Grecian urn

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Grecian urn

lovers depicted on it will be forever young. [Br. Poetry: Keats “Ode on a Grecian Urn”]
References in classic literature ?
The Ode on a Grecian Urn is more lovely now than when it was written, because for a hundred years lovers have read it and the sick at heart taken comfort in its lines.
His interest in Provencal thought, medieval knighthood and Troubadour concept of separation, suffering in love and a haughty domna(mistress) can be discerned in the poems like La Belle Dame Sans Merci, Ode to a Nightingale, Ode on a Grecian Urn and The Eve of the St.
While living next door to her in Hampstead in North London, Keats wrote Ode on a Grecian Urn, Ode on Melancholy and Ode to a Nightingale.
Stillinger illustrates Keats's "canonical complexity" (120) by analyzing Ode on a Grecian Urn as a poem that both celebrates and finds fault with the realms of the ideal and the real.
Apparently there has long been controversy about the meaning of this conclusion to Keats's Ode On A Grecian Urn, with T S Eliot (a jealous mug on this occasion?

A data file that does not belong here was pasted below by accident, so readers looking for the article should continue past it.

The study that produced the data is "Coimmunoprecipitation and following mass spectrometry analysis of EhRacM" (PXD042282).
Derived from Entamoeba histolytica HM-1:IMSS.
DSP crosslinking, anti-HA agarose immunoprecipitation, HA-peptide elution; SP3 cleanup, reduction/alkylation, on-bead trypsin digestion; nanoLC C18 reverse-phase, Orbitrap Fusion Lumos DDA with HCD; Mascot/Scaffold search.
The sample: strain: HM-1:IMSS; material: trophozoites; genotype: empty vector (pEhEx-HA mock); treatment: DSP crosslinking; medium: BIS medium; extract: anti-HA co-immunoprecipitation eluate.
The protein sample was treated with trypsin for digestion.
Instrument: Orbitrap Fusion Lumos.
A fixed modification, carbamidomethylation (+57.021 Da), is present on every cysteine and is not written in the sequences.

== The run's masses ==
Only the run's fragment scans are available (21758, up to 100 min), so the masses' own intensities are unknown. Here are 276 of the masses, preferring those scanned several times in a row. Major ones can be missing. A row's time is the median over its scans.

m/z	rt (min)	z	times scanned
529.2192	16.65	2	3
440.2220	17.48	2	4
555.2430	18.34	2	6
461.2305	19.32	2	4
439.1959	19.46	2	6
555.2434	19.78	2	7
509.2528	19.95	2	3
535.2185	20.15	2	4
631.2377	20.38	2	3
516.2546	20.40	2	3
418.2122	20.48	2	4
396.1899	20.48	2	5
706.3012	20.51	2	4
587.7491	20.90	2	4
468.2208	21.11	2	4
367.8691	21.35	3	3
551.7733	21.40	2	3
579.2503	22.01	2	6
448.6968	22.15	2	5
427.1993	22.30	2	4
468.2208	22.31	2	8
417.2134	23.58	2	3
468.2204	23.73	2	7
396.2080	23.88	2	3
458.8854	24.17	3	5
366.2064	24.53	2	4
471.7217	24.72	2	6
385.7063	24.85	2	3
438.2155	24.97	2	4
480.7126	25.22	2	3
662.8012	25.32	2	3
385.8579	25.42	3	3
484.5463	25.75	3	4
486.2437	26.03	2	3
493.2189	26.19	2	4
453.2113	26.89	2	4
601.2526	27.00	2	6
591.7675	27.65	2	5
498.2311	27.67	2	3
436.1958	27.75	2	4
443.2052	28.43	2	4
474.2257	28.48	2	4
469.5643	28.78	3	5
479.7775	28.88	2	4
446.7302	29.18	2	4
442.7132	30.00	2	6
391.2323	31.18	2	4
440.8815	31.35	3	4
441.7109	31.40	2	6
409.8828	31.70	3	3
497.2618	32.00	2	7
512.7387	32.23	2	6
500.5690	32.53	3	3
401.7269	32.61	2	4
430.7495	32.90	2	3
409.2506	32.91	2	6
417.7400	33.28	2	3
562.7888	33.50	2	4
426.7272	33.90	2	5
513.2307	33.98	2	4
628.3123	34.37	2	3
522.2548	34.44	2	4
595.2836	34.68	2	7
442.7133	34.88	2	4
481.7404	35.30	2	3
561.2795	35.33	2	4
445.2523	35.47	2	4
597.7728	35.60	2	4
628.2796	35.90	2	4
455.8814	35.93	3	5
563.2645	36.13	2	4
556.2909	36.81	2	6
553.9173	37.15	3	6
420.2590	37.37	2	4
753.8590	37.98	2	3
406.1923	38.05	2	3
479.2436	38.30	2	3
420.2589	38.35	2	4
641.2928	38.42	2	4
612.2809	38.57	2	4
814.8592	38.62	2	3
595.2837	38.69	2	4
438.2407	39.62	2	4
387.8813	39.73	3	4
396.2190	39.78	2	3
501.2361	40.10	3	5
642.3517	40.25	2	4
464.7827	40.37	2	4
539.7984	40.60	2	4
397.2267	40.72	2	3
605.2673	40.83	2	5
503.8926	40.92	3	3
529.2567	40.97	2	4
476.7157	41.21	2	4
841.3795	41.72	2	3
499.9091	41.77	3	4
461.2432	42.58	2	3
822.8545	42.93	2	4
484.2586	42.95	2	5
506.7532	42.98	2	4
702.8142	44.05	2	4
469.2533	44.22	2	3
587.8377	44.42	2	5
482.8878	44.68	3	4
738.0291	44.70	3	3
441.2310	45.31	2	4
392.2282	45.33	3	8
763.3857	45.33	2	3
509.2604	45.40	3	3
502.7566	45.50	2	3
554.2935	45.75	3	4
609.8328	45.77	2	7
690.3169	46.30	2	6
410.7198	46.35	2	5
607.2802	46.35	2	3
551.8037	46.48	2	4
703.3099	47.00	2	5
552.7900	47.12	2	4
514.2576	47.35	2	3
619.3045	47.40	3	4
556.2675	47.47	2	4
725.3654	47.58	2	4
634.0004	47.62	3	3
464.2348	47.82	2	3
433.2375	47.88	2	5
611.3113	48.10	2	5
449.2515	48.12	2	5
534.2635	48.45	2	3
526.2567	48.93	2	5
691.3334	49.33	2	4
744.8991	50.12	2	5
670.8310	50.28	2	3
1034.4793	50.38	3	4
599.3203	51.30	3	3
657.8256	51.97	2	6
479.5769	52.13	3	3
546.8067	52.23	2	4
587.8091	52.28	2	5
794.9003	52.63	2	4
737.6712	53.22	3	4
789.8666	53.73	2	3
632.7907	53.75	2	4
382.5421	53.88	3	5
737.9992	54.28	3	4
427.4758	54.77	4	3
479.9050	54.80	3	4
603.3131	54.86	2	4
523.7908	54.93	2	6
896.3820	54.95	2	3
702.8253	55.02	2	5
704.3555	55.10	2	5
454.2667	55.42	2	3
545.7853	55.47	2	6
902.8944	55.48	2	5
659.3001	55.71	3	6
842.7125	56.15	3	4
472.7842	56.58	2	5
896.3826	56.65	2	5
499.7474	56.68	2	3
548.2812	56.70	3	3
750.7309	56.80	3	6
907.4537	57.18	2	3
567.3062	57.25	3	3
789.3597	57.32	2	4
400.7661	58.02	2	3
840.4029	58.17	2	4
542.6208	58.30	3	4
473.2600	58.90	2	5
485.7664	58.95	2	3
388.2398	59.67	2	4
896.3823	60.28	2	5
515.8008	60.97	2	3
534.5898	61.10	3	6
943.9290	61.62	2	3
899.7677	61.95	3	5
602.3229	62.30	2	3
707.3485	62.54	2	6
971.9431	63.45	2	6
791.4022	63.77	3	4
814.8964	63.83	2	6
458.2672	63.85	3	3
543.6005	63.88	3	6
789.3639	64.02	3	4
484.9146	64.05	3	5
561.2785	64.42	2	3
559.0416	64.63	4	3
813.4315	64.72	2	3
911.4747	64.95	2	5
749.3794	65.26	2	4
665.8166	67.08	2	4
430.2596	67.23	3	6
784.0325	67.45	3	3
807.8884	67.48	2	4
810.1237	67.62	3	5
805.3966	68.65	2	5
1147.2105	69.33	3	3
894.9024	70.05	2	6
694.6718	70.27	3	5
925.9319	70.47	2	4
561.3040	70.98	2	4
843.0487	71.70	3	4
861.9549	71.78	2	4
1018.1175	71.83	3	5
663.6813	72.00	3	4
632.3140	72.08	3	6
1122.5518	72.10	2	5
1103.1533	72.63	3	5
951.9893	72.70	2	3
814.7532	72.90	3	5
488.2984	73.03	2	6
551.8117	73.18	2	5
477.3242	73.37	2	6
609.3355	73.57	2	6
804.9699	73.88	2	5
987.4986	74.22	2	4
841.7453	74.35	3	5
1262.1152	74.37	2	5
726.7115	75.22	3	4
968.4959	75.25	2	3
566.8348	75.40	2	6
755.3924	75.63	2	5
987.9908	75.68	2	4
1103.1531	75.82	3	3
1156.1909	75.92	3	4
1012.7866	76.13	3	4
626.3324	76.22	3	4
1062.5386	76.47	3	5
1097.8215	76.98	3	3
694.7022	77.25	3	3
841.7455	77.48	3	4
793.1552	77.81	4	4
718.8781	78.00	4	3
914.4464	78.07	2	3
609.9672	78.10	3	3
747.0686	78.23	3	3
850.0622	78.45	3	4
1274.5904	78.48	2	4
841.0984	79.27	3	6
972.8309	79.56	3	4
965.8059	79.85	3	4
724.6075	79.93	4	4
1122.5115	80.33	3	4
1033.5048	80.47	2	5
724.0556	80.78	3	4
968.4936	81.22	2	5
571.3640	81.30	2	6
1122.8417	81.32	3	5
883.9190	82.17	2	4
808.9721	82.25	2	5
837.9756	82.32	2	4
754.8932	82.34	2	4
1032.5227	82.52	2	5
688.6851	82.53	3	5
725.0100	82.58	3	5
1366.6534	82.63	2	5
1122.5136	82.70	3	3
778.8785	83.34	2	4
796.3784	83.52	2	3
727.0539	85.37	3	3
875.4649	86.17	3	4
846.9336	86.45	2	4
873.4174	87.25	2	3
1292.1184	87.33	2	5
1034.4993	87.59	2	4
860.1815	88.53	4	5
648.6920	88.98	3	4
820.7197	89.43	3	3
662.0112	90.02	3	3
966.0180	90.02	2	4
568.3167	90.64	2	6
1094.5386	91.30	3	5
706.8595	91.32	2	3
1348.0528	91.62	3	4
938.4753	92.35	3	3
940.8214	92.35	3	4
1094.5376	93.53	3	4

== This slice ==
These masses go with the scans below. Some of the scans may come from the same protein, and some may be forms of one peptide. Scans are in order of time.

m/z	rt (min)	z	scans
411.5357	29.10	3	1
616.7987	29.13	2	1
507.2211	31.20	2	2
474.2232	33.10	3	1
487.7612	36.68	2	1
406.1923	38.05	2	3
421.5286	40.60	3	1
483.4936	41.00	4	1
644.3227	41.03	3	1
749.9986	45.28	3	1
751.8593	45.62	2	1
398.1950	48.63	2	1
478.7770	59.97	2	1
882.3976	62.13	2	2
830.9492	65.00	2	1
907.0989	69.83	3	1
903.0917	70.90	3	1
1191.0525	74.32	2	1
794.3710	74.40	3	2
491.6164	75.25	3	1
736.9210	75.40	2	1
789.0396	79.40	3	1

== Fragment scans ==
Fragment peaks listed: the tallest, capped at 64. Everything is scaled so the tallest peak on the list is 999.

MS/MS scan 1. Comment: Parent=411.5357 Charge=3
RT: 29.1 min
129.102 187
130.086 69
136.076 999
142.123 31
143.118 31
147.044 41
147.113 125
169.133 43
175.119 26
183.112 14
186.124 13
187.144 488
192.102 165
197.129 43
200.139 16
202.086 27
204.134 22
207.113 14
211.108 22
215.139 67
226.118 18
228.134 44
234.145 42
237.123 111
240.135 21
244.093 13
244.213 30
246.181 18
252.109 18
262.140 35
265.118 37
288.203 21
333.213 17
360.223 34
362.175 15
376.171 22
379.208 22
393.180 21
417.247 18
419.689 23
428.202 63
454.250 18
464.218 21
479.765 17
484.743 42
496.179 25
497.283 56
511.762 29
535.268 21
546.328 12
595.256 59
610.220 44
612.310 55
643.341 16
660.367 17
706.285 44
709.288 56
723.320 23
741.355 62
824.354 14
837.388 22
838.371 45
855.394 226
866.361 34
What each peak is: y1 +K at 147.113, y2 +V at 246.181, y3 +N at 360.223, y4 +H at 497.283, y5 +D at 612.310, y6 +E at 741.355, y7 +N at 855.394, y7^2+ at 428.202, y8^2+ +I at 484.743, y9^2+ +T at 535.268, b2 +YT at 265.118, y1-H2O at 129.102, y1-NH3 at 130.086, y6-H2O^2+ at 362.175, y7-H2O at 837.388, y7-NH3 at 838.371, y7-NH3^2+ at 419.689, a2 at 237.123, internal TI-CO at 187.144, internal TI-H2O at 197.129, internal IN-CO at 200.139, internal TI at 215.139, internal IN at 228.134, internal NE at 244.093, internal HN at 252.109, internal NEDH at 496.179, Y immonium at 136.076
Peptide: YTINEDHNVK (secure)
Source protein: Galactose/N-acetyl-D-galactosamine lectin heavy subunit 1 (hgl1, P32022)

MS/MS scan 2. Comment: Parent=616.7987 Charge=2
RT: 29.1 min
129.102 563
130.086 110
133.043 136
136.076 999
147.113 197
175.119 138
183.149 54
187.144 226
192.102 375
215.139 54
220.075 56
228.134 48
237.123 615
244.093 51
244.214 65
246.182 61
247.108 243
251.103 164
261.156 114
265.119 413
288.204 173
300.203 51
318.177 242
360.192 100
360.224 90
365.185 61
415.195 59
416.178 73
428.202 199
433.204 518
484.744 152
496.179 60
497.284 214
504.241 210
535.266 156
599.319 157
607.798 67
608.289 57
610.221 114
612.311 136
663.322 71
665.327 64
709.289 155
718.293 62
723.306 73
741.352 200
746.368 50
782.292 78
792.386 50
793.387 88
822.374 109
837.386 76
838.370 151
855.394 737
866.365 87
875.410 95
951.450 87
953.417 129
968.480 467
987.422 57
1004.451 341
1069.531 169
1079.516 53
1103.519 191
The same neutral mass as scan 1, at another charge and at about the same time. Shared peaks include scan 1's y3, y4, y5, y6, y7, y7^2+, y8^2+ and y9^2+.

Keats's declaration in the Ode on a Grecian Urn that "Heard melodies are sweet, but those unheard / Are sweeter" understandably resonates through After the Heavenly Tune, and that poem and the Ode to a Nightingale receive much attention in the section on Keats.
Agnes, The, the great odes (Ode on Indolence, Ode on a Grecian Urn, Ode to Psyche, Ode to a Nightingale, Ode on Melancholy, and To Autumn), and the two versions of Hyperion.
He wrote "La Belle Dame Sanskrit Merci, " a haunting and mysterious ballad, and began to compose his great odes " Ode on Melancholy, " Ode on a Grecian Urn, " Ode to Psyche, " Ode to a Nightingale -- adapting elements of the rhyme - scheme of both Petrarchan and Shakespearean sonnets.
His latest sprint ace reaches further back for her name, to the poem Ode on a Grecian Urn, written in 1819 by John Keats (pictured).
13) Thus, Jacob Wigod, "Keats's Ideal in the Ode on a Grecian Urn," in Twentieth Century Interpretations of Keats's Odes, ed.
Patterson reviewed the earlier Platonist readings from an anti-Platonist perspective in "Passion and Permanence in Keats's Ode on a Grecian Urn," in Twentieth Century.
The title of this engaging new book on Keats's odes appears to make "contemporary criticism" a principal subject; the preface proclaims the four "dominant critical paradigms of the present" to be the New Criticism, Paul de Manian deconstruction, the New Historicism, and Freudian psychoanalysis; and the contents page shows that each of the book's four chapters is devoted to one of Keats's major odes--in order, Ode to a Nightingale, Ode on a Grecian Urn, Ode on Melancholy, and To Autumn.